The Environment Report had a piece today about adaptive reuse of old schools and how this is something actively going on in some shrinking cities in the region including Detroit and Lansing. The key point – that reusing buildings is a more sustainable option than demolishing them and building new – was highlighted instead of being skipped over. Gene Hopkins was included in the piece, and had a couple of good quotes: “There’s nothing more sustainable than an existing building. Flat out. Period.”

One example was cited, in which a developer bought an old school for just a thousand dollars. He then spent seven million on the rehabilitation and renovation of the building, but, he also points out that, for a new building, he would have spent 10 to 20 million. So that’s a cost savings of a minimum of 30% compared to new construction.

Another recent public radio program, Marketplace, also had a segment about renovation and adaptive reuse being the way for greener homes, as well.

It’s good to see more traction being given to the idea of working with the existing structures, and the importance of greening what has already been built, and not focusing exclusively on new construction. Building new can be exciting and dynamic, but alone it’s not sufficient for what is needed.

[Originally posted at Inhabitat. I think Mike definitely improved the title, especially for a non-technical audience; my title for this was “Magic Boxes” Provide Integrated Mechanical Systems for Efficient Homes.  There are a few more pictures, as usual, with the original article, although, if you really want to delve further into this topic, you will need to read the source article and then visit some manufacturer websites to get a complete picture of what these systems are all about.  But hopefully this is an interesting article and helps people understand a bit more about this sort of HVAC.]

sustainable design, green design, magic box, passive design, passivhaus, hvac system, green building, sustainable building, energy efficient appliances

Looking at the incredible examples of green architecture featured on Inhabitat, you may have wondered what kind of mechanical equipment is used for these homes. Solar Decathlon competitors, Passivhaus designs, and other high-efficiency houses rely on highly efficient mechanical systems — in addition to the construction and design of the buildings themselves — in order to reach the level of performance they achieve. Obviously, there is not just one system used everywhere, but a number of features common to many of these systems are now being assembled into single, combined unit systems – read on for a look at these “magic boxes”.

Writing for Green Building Advisor, Martin Holladay calls the combined mechanical systems “magic boxes.” These are combination appliances that incorporate ventilation and heat pumps for heating and cooling. In may cases, they also include hot water heating. Because of their efficiency, “magic boxes” may offer reduced greenhouse gas emissions even in comparison with other efficient systems such as condensing furnaces or ground-source or air-source heat pumps.

While heat recovery and energy recovery ventilators (ERVs and HRVs) are not yet common to most homes, they are an essential part of the mechanical systems for Passivhaus homes and other high-efficiency buildings. Most high-efficiency buildings have very tight construction, therefore mechanical ventilation is needed to bring fresh air in and exhaust stale air from the building. ERVs and HRVs transfer energy from the outgoing air stream to the incoming one to recover some of the energy that would otherwise simply be lost in the exhaust.

Since high-efficiency buildings often need only limited heating and cooling, it can be possible to combine that function with the ventilation of an ERV into a single unit. While most of these “magic box” systems are larger than the furnaces they replace, because they incorporate several functions, the total footprint required for all mechanical systems is smaller than what would be required for all of the functions if provided by separate pieces of equipment.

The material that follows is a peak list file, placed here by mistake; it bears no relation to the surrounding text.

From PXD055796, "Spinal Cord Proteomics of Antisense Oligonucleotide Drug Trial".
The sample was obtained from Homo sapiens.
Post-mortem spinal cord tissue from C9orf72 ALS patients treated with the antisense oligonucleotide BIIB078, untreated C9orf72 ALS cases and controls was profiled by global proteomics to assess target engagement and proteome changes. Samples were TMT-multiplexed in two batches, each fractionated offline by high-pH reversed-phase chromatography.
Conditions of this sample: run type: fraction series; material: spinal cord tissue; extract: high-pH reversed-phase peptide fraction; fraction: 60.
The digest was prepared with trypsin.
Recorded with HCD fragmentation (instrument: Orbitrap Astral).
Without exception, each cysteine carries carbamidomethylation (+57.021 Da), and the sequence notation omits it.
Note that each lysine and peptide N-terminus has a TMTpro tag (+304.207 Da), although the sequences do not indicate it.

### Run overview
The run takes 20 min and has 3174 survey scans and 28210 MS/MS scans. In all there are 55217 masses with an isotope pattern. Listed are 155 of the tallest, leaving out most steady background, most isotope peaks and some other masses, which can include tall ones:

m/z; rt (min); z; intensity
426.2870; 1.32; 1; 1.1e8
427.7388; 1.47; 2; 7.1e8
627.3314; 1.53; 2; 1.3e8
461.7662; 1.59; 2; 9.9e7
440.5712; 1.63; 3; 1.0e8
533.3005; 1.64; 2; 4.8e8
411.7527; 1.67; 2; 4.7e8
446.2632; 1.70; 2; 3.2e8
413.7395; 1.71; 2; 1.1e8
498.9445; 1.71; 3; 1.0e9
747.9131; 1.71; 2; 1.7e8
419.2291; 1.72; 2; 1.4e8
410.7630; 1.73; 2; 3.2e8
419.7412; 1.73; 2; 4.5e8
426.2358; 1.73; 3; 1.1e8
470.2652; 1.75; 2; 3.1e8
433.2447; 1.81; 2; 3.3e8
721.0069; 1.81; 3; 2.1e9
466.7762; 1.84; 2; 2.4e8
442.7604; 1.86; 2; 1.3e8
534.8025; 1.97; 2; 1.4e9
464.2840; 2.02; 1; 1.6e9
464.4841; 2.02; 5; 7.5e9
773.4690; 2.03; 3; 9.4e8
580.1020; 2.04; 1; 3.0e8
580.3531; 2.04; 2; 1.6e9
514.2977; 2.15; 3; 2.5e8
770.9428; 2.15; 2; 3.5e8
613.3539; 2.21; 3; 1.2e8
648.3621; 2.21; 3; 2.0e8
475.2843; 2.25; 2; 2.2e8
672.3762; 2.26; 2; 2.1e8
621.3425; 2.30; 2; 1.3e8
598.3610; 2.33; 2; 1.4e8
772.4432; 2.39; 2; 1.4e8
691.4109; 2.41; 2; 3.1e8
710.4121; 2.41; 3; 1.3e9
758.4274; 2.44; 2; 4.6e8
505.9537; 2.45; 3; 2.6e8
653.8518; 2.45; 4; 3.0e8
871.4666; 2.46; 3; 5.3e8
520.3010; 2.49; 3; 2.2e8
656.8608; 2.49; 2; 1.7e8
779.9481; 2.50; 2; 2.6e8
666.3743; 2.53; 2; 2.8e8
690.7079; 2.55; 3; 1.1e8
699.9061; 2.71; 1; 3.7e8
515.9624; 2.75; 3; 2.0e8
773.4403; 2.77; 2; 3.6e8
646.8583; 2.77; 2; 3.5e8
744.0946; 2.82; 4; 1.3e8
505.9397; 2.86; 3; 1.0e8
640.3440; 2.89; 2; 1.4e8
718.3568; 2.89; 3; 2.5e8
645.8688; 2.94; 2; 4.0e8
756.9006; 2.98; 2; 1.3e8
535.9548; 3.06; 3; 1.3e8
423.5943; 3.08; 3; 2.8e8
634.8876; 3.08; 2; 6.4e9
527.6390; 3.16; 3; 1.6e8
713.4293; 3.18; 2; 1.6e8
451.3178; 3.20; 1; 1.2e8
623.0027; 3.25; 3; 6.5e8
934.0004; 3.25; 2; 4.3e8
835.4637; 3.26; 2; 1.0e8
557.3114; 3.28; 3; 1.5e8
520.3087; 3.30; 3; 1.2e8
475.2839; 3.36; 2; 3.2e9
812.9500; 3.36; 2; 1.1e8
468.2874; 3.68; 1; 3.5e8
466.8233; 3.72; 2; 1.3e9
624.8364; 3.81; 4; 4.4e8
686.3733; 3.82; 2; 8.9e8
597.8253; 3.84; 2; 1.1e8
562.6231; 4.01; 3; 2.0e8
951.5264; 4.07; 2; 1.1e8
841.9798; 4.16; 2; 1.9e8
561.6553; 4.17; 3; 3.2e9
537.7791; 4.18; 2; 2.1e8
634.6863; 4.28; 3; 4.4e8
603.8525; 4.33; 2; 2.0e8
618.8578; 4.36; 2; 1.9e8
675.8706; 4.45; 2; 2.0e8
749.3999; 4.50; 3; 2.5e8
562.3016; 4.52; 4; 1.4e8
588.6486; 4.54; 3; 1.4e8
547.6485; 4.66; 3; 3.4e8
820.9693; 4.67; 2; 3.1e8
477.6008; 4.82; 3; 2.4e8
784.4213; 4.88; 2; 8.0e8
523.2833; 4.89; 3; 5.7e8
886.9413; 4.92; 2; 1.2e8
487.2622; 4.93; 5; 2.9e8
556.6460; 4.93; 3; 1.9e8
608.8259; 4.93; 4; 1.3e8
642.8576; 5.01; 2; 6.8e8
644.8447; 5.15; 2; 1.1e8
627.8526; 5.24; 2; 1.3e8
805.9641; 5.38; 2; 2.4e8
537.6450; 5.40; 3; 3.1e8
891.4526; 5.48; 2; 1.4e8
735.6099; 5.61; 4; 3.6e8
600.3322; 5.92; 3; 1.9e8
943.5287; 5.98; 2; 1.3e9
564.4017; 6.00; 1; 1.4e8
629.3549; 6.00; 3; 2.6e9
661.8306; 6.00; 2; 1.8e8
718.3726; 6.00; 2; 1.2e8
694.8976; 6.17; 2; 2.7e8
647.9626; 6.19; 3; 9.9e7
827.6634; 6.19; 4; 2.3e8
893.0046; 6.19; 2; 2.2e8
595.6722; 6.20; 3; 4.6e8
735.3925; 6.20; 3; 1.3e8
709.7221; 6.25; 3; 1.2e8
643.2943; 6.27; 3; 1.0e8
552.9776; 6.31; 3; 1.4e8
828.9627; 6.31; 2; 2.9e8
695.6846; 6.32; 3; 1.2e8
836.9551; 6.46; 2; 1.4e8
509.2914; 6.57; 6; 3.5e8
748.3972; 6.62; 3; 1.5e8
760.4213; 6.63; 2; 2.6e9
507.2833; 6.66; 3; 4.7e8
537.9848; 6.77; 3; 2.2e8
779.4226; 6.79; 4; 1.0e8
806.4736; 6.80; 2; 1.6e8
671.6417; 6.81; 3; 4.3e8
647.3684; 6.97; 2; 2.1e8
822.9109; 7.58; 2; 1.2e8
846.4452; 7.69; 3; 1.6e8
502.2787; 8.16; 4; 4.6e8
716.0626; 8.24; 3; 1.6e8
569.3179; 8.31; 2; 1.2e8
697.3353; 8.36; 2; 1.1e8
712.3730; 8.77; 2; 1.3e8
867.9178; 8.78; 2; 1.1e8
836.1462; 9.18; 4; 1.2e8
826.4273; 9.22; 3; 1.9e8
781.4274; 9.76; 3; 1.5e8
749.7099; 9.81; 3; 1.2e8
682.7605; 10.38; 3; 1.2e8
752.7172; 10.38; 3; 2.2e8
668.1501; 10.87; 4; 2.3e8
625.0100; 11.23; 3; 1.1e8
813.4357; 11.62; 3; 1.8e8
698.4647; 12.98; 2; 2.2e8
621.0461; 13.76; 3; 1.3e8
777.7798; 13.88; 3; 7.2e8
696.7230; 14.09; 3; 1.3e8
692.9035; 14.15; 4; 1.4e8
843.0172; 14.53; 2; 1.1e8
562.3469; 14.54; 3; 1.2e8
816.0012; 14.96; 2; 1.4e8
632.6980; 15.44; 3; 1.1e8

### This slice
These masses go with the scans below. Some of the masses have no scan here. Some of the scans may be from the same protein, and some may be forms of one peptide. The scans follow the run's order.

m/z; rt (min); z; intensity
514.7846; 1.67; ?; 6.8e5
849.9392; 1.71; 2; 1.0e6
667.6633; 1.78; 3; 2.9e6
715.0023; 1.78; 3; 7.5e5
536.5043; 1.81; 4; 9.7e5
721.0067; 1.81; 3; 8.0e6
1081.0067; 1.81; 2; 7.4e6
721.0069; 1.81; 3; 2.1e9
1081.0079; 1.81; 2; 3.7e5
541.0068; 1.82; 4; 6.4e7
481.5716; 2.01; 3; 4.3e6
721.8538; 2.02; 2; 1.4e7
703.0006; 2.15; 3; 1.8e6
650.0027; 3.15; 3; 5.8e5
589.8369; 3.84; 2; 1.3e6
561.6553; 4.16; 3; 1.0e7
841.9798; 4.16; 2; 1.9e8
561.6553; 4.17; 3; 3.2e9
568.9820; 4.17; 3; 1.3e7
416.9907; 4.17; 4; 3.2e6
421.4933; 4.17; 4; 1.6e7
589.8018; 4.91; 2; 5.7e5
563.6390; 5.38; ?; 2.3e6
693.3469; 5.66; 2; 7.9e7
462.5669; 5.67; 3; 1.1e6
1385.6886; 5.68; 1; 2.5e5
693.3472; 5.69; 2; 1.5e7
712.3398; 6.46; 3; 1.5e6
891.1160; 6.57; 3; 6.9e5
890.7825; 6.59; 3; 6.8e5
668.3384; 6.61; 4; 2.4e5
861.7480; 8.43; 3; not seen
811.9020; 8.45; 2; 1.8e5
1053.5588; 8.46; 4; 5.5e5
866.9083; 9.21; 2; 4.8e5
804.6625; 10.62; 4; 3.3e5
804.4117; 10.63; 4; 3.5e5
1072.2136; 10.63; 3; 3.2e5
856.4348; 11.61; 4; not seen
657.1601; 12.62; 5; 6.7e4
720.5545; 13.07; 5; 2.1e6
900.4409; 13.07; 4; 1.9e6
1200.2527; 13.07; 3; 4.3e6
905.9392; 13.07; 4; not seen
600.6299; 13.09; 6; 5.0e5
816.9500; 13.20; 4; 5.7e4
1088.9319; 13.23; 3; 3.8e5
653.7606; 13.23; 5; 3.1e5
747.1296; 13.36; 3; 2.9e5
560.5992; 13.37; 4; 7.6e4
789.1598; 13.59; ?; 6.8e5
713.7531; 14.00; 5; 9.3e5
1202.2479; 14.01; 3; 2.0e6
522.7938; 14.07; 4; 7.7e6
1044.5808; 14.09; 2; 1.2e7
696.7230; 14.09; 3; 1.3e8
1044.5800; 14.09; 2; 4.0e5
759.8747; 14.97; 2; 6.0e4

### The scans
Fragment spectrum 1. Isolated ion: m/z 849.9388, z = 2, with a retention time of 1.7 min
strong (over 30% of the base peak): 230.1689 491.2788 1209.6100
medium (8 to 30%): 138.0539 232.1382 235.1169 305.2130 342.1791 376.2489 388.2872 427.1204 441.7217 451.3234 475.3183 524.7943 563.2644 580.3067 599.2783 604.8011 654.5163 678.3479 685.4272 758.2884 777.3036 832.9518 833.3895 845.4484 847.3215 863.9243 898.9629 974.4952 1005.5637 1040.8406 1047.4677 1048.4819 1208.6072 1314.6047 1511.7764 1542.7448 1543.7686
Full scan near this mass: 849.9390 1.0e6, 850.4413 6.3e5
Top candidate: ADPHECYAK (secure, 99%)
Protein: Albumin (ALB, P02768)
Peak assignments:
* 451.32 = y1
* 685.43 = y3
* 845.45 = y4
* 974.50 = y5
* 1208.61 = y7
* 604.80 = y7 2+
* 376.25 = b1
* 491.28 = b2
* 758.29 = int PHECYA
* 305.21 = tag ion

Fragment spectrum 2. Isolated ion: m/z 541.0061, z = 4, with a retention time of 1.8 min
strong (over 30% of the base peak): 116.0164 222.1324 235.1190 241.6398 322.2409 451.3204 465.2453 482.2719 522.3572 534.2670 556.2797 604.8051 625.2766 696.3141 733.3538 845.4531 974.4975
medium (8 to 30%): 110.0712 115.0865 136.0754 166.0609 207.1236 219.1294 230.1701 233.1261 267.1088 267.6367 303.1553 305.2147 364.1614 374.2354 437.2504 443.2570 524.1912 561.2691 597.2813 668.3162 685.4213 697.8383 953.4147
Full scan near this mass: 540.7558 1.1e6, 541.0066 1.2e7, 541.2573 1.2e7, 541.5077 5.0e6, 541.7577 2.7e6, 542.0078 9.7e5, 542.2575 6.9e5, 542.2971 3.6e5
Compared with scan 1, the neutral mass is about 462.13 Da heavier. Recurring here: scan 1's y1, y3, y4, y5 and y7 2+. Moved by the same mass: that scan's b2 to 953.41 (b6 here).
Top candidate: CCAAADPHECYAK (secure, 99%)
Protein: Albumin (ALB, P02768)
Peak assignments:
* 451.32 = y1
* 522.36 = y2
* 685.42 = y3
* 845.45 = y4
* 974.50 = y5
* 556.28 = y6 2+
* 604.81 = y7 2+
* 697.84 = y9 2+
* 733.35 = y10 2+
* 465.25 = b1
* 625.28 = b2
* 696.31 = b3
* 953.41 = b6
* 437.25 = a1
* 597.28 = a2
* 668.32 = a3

Several of the units are not carried by distributors in the United States. These “magic boxes” are better suited for European conditions (with milder winters) than they are for those in North America. Holladay outlines the reasons for this, noting that the costs of these units are generally higher than the cost of individual pieces of equipment. Some manufacturers point out that the faster installation time for only a single piece of equipment helps offset the higher cost. However, unless space is at an absolute premium, in most cases it is probably better to use separate pieces of equipment.

Via Green Building Advisor

[Originally posted at Inhabitat. As usual, more pictures are included with the original article.

It also looks like the building is part of another green building rating system, but I couldn’t find enough information about it or a reference source on the system to link to so that I could write about it. But it looks something like an Italian version of Passivhaus or of the German system I found out about a while ago.]

sustainable design, green design, matteo thun, green building,  underground building, eco hotel, energy efficient building, hillside  building

Architect Matteo Thun has designed this striking eco-friendly hotel to be located on a mountainside in the National Park of Stelvio in the Italian Alps. Composed of a series of underground buildings linked by undulating green roofs, the complex takes advantage of passive design principles and ground-source heat pumps to conserve energy. In addition, the construction of the units, the way the units are situated on the site, and the materials used have all been carefully considered to minimize the complex’ impact upon the environment.

The hotel is comprised of eleven individual units, each appearing as no more than a slight rise in the ground with a large, south-facing window protruding from the hillside. The units are set into the earth and covered with vegetated roofing which serves to moderate the temperatures inside the units throughout the year. A deep overhang above each window shades it from excessive summer sun, and the earth sheltering helps keep noise levels low. Triple-pane windows help with energy efficiency while contributing to the sound control, and heat pumps taking advantage of the constant water temperature of a local natural spring to provide efficient heating and cooling.